Bruges is a charming Belgian medieval city that is essentially unchanged for hundreds of years. River cruise ships sailing spring tulip cruises of the Netherlands and Belgium often include Bruges as a half-day shore excursion option. In addition, the port of Zeebrugge, Belgium is sometimes a port of call on northern European cruises. Zeebrugge is only a few miles from Bruges, and is its closest seaport. Bruges is on the UNESCO World Heritage list.
Let me first explain that guidebooks and websites often use two different names for the same city. Like much of Belgium, Bruges has two names and two spellings. Bruges (pronounced broozh) is the English and French spelling and pronunciation. Brugge (pronounced broo-gha) is the Flemish spelling and pronunciation. Either is correct. Before it was either English or French, the name was a Viking word for "wharf" or "embankment."
All guided tours of Bruges are walking tours, as no buses are allowed in the narrow streets. Although you won't have to climb any hills or many stairs, the streets are cobblestone and uneven. We walked for most of the time we were in the city, so I do not recommend this tour for those who have problems walking.
For those who do not wish to tour Bruges on foot, you might want to rent a horse-drawn carriage for sightseeing.
Bruges was all that I had expected, which was quite a lot. Full of interesting architecture and fascinating cobblestone streets, criss-crossed by peaceful canals, Bruges is a tourist's dream. Walking the streets is fun and could be quite time consuming if you stopped in each shop for exploring as I wished to do. Chocolate, lace and crafts are found everywhere, as are many restaurants and pubs. The city of 20,000 expects over two million visitors a year, making it seem almost like a Disney park in some places.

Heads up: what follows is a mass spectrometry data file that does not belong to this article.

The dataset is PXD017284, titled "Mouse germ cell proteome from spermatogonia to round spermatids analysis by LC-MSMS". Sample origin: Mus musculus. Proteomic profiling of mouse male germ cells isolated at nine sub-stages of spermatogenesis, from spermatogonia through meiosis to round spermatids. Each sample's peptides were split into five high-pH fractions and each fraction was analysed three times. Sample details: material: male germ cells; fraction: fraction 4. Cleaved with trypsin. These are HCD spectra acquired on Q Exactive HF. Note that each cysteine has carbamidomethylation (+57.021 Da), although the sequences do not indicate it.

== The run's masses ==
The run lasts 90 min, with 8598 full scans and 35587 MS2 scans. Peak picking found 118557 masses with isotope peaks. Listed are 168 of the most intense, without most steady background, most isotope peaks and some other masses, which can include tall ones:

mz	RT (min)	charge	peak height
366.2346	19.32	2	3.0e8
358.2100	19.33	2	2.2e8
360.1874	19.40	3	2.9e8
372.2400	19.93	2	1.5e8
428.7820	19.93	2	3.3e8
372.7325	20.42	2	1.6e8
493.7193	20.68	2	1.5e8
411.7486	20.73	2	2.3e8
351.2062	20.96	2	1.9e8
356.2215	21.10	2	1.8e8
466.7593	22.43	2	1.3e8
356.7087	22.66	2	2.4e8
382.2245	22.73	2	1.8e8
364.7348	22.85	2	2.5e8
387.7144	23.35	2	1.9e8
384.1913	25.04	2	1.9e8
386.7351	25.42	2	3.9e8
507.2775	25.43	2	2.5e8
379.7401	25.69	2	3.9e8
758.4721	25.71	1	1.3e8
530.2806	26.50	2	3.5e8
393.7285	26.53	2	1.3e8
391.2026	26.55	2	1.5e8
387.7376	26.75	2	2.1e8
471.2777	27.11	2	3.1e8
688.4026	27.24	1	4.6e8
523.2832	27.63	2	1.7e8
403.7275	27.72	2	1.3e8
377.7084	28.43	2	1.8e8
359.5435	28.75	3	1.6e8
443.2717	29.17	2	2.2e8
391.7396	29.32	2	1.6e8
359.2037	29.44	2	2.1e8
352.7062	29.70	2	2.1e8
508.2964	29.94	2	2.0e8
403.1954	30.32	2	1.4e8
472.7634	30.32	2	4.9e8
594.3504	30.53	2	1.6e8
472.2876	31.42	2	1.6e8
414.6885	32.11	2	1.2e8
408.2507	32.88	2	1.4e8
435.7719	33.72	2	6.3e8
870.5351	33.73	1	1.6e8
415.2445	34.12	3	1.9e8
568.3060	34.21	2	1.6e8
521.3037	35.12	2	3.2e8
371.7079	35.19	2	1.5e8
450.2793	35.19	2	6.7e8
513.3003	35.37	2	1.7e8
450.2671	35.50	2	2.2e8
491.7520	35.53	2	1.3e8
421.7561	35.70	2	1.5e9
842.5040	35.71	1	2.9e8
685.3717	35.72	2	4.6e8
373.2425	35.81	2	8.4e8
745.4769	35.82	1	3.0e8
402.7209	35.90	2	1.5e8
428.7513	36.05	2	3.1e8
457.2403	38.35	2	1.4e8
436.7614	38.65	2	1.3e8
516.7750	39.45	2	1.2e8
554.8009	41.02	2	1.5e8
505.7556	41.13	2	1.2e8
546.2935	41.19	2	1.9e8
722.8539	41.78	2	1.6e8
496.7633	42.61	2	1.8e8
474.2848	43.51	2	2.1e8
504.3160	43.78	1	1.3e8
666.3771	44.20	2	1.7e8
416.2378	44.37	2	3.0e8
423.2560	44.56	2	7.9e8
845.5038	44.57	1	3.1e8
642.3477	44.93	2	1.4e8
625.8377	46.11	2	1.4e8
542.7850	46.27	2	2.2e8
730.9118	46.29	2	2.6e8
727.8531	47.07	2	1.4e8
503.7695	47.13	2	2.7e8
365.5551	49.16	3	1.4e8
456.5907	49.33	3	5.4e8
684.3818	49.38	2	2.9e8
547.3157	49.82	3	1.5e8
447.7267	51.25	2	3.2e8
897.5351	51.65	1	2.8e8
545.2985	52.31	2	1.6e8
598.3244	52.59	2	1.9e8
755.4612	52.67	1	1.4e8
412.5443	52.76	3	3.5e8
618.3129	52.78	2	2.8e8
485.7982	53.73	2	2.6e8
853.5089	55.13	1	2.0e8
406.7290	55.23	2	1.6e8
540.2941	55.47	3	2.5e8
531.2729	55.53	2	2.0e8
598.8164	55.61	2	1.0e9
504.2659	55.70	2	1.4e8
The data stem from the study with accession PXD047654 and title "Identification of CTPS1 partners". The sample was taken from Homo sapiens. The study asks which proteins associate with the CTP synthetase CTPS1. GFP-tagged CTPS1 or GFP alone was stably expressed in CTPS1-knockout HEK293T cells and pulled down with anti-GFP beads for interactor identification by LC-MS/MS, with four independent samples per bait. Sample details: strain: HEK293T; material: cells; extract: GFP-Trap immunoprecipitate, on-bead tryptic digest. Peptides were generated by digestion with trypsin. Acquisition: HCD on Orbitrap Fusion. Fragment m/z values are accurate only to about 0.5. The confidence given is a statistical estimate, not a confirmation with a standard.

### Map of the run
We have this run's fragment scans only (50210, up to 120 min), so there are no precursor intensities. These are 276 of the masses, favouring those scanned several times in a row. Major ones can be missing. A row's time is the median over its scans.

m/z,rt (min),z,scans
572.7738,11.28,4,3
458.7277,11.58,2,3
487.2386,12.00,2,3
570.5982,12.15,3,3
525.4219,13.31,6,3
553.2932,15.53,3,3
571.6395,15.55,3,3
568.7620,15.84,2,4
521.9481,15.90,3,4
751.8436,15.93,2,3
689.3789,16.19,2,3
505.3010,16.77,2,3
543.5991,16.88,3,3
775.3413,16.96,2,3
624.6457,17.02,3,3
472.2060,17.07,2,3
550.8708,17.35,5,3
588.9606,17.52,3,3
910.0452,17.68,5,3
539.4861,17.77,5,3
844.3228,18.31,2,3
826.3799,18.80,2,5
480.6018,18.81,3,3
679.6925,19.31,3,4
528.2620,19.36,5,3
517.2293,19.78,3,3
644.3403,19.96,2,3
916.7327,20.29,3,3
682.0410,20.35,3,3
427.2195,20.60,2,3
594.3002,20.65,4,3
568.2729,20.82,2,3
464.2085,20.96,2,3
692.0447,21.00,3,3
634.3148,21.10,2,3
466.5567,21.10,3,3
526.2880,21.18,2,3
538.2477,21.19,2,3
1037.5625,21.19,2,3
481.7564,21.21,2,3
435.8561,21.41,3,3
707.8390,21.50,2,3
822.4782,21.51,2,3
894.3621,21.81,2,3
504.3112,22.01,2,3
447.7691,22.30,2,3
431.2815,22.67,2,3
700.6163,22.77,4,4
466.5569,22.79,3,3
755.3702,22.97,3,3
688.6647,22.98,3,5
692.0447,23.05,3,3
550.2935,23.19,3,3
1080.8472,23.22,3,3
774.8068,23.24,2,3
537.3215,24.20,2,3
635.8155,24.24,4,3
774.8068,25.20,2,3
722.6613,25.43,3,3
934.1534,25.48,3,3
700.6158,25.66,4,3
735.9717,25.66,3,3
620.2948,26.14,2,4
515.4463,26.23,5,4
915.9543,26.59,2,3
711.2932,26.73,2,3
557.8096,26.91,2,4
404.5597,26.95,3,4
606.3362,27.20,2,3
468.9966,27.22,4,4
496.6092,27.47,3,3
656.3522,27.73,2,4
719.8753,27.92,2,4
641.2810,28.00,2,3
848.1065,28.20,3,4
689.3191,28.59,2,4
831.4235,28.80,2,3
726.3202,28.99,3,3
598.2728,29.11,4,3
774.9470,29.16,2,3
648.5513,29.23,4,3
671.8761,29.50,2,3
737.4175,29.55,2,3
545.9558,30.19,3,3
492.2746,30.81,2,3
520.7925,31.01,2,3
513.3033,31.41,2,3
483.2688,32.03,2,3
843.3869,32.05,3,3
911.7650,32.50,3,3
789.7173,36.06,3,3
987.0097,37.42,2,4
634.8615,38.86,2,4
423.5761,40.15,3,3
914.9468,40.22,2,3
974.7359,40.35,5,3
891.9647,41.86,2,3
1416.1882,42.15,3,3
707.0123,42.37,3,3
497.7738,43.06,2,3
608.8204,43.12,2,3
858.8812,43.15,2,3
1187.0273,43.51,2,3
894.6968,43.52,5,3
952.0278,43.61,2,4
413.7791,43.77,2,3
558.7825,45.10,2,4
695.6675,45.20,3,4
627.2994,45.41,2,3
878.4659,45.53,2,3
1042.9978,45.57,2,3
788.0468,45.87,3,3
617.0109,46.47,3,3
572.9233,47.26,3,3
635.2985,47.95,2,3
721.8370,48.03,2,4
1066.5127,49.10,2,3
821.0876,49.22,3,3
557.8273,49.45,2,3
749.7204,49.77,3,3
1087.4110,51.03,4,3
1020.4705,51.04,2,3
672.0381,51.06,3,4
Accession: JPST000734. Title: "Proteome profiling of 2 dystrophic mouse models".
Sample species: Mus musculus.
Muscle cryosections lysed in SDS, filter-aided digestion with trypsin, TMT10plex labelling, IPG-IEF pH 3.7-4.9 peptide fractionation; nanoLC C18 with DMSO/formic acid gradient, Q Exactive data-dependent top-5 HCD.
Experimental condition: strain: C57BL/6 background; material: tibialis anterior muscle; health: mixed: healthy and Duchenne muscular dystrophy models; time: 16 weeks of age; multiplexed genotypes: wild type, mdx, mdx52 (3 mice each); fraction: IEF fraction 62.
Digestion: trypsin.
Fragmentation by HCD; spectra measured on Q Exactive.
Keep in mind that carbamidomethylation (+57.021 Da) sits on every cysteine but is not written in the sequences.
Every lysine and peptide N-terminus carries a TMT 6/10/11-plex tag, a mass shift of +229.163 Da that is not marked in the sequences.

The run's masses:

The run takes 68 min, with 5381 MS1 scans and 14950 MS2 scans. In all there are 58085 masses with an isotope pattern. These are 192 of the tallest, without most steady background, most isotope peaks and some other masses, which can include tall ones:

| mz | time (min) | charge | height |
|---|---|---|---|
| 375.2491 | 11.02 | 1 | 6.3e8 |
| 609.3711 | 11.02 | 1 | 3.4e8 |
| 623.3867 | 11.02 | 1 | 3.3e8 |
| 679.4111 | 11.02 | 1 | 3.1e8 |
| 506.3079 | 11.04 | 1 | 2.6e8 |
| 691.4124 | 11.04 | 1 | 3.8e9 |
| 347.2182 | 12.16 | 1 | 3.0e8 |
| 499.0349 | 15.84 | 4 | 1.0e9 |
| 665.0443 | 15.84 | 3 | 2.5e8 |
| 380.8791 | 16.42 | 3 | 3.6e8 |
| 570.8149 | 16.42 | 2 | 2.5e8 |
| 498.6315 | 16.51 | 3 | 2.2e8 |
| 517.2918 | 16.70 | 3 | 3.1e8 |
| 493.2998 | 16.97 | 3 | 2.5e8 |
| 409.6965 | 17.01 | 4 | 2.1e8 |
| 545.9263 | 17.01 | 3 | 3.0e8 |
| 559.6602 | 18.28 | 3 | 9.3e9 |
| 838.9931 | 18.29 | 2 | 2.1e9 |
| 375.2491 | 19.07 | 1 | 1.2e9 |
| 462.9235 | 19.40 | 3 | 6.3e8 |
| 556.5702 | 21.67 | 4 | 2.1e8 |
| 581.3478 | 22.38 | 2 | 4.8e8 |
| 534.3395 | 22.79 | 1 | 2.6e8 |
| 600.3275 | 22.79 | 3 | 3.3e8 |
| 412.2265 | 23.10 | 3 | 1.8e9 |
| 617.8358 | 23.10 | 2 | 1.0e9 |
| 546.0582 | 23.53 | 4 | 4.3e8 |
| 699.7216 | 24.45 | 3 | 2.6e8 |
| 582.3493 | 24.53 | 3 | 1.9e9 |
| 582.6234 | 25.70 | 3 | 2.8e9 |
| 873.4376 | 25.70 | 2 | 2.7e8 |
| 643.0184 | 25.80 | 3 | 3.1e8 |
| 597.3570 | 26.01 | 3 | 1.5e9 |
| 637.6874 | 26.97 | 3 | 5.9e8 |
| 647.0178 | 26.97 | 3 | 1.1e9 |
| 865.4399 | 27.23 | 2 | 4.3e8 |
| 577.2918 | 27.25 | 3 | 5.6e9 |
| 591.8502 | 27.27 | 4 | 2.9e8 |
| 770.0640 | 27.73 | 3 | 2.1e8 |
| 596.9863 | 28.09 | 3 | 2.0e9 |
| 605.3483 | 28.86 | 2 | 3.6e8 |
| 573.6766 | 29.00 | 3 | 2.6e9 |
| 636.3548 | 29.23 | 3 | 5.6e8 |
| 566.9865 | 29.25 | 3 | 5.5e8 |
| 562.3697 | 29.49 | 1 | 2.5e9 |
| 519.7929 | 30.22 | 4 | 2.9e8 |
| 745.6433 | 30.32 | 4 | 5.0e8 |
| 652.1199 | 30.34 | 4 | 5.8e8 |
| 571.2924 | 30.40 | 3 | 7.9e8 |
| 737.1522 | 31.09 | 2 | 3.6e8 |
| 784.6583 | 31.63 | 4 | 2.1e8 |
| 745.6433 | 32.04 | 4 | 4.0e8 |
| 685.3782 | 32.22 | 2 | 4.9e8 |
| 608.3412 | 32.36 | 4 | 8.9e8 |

At first glance, it might seem you are in Disney-Belgium, but a closer look shows you that Bruges is not just another amusement park. The area was first inhabited almost 2000 years ago. Some of Bruges' buildings still date from the 9th century. Baldwin of the Iron Arm (I love these names) fortified the city with thick walls and fortifications to ward off the Viking marauders. At one time in the 14th century, Bruges had over 40,000 residents and rivaled London as a trading center.
Bruges grew wealthy during the Middle Ages on the cloth trade, and its harbor often saw over 100 ships anchored. Flemish weavers obtained the finest wool from the British Isles, and their tapestries were renowned. The city became an artisans' center, attracting all kinds of craftsmen. The Dukes of Burgundy and famous Flemish artists called Bruges home in the 15th century. However, during the 16th century, the harbor silted up, and Bruges was no longer a port city. Compounding the geographical changes were political upheavals and the death of a popular young queen due to a fall from a horse in 1482.
After that, the city declined and was seen as mysterious and dead. Around 1850, Bruges was the poorest city in Belgium. However, in the early 20th century the new port of Zeebrugge was built nearby, which revitalized Bruges. Tourists discovered the monuments, museums, and the unspoiled historic cityscape and began spreading the word about this fascinating old city.
Let's walk around the city.
Page 2 > > A Walking Tour of Bruges > >